Jeanette Lyonne, NLC
Jeanette Lyonne is currently a Neurotherapist at Neurotherapy of Colorado Springs. She has her provisional undergraduate studies (B.S.) with a concentration in Psychology at the Colorado Christian University. She completed her neurofeedback training under Chris Edwards and Dr. Steven Stockdale. She has worked as a clinical therapist in group, trauma, recreational, and addictions therapy. Jeanette also specializes in team crisis debriefing and trauma resolution. She has additional training and experience in post-traumatic stress disorder (PTSD) and trauma resolution, Emotional Freedom Technique (EFT), anxiety and stress management, grief and loss, somatic integration, music and recreational therapy and attachment styles and behaviors. She has extensive knowledge in the areas of; physiology of addiction and fear, somatic integration, self-sabotage, inner child work, relapse prevention, recreational and music therapy, attachment styles and behaviors, neuro-cognitive processing, cognitive behavioral therapy, and multi-cultural wheel processing.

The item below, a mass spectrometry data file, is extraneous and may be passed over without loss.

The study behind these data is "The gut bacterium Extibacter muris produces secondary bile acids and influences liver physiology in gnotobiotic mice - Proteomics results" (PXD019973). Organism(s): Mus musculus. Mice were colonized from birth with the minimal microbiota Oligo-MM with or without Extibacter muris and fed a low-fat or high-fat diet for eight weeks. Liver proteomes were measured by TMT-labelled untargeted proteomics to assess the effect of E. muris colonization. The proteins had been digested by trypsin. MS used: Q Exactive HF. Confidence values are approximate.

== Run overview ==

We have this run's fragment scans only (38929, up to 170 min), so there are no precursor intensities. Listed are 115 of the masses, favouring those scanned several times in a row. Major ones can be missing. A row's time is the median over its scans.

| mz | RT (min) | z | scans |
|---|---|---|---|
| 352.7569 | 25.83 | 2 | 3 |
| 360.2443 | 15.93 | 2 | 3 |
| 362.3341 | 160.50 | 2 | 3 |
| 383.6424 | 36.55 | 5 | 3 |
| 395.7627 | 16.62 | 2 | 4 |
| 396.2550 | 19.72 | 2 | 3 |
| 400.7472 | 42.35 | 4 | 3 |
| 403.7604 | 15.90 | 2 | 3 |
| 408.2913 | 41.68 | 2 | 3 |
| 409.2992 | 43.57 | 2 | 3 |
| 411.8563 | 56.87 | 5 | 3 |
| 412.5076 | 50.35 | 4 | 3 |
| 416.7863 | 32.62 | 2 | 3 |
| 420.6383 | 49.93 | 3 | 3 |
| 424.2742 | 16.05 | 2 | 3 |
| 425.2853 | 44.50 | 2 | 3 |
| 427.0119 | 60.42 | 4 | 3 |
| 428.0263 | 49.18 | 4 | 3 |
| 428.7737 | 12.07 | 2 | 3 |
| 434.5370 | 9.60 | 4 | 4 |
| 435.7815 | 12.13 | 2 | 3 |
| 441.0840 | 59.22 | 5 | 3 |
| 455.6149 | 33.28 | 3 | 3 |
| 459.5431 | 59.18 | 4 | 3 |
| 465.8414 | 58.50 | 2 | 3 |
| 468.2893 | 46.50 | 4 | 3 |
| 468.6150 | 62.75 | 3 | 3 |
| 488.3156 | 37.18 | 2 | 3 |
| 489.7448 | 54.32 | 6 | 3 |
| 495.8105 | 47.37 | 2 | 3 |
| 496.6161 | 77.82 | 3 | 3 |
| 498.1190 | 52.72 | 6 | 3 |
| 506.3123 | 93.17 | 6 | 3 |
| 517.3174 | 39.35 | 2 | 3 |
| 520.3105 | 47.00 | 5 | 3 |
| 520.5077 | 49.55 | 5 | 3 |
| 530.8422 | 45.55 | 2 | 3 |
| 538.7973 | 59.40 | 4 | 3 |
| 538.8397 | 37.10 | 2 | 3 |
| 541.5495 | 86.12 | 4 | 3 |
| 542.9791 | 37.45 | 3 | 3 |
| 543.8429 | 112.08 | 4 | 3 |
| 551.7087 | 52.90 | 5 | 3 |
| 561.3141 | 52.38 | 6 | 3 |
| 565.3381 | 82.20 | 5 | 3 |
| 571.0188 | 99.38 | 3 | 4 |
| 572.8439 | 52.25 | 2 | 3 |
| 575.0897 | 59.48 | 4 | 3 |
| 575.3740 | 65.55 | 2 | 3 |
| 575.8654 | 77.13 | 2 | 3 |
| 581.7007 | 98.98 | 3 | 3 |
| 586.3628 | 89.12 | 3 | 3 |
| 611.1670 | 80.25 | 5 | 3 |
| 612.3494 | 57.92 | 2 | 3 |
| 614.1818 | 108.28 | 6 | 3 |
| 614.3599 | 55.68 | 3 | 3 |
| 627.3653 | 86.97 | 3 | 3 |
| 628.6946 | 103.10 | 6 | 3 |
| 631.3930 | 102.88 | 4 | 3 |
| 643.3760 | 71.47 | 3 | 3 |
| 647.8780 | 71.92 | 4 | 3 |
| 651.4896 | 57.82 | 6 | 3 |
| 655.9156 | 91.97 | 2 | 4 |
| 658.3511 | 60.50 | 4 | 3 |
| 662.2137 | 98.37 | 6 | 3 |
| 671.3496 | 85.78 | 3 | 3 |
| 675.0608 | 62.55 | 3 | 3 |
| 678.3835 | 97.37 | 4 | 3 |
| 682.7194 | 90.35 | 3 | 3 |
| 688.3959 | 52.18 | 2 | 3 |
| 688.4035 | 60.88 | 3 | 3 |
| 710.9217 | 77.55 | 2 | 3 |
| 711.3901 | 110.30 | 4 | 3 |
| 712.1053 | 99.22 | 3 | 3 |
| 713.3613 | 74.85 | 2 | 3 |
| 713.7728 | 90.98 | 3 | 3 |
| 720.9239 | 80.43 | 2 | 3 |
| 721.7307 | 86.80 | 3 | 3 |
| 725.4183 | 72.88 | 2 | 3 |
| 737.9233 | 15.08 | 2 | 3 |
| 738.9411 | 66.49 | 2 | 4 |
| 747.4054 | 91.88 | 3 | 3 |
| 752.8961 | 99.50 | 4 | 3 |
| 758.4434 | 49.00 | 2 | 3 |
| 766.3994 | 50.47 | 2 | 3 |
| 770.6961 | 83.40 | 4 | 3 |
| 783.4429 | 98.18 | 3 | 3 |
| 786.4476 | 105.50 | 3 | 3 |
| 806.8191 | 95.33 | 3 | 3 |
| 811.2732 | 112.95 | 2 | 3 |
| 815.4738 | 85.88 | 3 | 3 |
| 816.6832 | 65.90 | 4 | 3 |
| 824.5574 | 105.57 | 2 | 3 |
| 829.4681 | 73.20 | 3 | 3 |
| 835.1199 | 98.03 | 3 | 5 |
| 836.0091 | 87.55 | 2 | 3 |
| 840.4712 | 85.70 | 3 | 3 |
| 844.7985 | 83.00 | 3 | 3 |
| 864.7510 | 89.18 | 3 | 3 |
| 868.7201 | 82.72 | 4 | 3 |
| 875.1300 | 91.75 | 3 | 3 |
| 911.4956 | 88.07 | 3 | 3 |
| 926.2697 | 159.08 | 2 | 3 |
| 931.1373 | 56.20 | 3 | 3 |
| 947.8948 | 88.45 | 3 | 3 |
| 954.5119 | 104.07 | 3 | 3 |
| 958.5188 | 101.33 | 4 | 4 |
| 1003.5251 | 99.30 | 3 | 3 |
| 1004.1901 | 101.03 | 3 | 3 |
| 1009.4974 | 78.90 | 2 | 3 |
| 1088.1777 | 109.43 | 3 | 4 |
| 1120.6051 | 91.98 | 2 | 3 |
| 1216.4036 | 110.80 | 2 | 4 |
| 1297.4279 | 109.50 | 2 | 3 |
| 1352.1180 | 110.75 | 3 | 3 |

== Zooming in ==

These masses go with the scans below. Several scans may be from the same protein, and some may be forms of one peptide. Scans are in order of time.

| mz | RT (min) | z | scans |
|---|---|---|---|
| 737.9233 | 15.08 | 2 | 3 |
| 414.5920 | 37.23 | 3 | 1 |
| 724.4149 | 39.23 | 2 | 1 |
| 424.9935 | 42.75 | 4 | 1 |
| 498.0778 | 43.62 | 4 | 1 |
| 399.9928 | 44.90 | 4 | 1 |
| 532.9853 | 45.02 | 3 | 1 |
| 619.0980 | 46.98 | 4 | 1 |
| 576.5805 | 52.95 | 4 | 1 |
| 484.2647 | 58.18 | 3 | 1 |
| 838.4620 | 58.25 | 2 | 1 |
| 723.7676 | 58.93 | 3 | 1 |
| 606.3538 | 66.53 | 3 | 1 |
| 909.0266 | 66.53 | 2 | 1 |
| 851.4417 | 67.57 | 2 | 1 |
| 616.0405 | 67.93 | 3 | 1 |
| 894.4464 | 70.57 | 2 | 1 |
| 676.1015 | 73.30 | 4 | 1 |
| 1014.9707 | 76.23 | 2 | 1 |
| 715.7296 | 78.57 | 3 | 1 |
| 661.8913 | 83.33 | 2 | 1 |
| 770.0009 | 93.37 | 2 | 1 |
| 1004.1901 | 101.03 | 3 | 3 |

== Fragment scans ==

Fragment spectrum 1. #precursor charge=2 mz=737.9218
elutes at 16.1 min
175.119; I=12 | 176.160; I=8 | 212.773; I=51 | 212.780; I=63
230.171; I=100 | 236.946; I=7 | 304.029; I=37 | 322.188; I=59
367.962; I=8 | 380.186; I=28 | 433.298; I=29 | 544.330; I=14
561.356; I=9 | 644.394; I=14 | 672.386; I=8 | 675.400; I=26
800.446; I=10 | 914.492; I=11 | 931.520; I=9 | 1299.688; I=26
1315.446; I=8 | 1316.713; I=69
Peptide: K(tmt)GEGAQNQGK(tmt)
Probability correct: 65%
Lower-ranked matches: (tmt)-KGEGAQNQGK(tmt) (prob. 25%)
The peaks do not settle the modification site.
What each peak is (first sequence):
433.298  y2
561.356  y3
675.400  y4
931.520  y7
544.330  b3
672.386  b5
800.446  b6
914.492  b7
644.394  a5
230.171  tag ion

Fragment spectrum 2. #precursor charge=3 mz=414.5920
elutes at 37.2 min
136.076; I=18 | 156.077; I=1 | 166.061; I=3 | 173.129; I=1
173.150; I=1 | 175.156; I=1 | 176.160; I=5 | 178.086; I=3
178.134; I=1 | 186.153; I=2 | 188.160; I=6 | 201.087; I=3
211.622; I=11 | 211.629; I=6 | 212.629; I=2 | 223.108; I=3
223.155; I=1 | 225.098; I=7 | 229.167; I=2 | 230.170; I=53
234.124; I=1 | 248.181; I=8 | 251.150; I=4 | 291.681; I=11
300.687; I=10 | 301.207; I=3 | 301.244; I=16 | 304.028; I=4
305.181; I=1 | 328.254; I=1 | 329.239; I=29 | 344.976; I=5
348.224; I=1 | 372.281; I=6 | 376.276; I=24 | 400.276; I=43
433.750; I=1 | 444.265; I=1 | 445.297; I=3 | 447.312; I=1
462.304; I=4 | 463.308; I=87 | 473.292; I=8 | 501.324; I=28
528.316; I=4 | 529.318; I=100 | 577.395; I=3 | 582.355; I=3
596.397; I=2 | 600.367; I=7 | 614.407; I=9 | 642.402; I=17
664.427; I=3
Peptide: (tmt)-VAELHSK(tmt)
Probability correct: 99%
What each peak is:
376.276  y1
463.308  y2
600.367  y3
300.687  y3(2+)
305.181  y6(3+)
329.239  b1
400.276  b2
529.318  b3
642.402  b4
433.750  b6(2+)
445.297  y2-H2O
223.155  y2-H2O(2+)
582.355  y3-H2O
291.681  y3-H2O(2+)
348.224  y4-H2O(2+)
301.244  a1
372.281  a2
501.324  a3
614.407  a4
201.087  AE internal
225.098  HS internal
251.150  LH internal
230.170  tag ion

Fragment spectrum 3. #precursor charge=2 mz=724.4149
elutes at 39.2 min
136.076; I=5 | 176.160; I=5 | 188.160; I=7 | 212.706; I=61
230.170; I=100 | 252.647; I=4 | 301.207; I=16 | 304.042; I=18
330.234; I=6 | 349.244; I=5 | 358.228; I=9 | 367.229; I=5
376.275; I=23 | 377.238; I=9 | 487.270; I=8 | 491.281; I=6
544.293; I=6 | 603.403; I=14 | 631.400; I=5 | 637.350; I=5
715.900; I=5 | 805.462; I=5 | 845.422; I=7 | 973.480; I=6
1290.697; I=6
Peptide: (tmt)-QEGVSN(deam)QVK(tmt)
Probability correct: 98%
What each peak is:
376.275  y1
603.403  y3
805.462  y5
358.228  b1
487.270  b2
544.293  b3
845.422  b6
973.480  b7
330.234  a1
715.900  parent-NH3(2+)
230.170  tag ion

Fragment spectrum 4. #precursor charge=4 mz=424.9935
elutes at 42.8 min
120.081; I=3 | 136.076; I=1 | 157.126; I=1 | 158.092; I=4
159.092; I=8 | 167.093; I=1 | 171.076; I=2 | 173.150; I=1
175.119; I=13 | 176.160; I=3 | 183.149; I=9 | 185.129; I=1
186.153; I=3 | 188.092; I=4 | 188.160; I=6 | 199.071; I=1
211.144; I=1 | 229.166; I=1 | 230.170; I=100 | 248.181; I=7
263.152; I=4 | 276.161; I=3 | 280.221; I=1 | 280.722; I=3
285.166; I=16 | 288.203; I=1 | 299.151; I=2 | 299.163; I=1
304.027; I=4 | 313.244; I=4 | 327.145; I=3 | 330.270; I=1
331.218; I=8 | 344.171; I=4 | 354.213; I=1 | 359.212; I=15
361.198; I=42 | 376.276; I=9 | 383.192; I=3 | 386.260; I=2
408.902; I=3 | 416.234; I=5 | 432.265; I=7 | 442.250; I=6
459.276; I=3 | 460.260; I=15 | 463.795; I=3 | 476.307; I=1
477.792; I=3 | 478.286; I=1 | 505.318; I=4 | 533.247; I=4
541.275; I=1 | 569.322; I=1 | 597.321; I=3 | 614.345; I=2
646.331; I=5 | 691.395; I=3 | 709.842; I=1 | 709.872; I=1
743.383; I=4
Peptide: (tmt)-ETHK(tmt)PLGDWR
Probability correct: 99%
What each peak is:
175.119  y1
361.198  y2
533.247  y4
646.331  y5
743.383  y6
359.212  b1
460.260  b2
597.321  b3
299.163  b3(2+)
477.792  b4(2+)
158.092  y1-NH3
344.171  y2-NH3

“My journey into the realm of health care began after I worked on a mercy ship in Africa, at the age of 19. It sparked my interest in working with PTSD and trauma and has been a big part of my journey as a mental health care provider ever since. It didn’t take long to see the stigma that surrounds trauma and PTSD and that there was a great need to “normalize” it. After seeing and experiencing the effects of PTSD myself, and in those who had served in crisis situations and with refugees, I started to research therapies that could resolve trauma and provide hope. I spent 15 years working internationally in over 30 nations including Mozambique, Northern Ireland, Jordan, Iraq, Greece, Germany and India in various roles involving counseling, teaching and leadership. During the refugee crisis in the Syrian war, I provided assistance and care to refugees as well as training, research, and psychoeducation to aid workers experiencing vicarious trauma and compassion fatigue. Throughout this time, I worked hard, and continue to work hard, at building a skillset that lends itself to healing trauma. Then, I read about neurofeedback in “The Body Keeps the Score”. It made sense. The author was explaining that trauma just isn’t a psychological issue or a mental state, but it actually caused physiological changes in the brain similar to what you might see in a TBI. I was intrigued. Was neurofeedback the missing piece in resolving trauma at a core level? Was this the rehabilitative model for trauma that I was looking for? Well, it turns out, it was for me personally as I found myself “in the chair” as a patient, using neurotherapy to help me recover from a TBI as a result of an accident I was in. And now I have moved from patient to practitioner. I am finally in my work “home”. It’s a practice that encourages me to utilize all the skills I had already learned, with the integrative practice that is Neurotherapy of Colorado Springs.”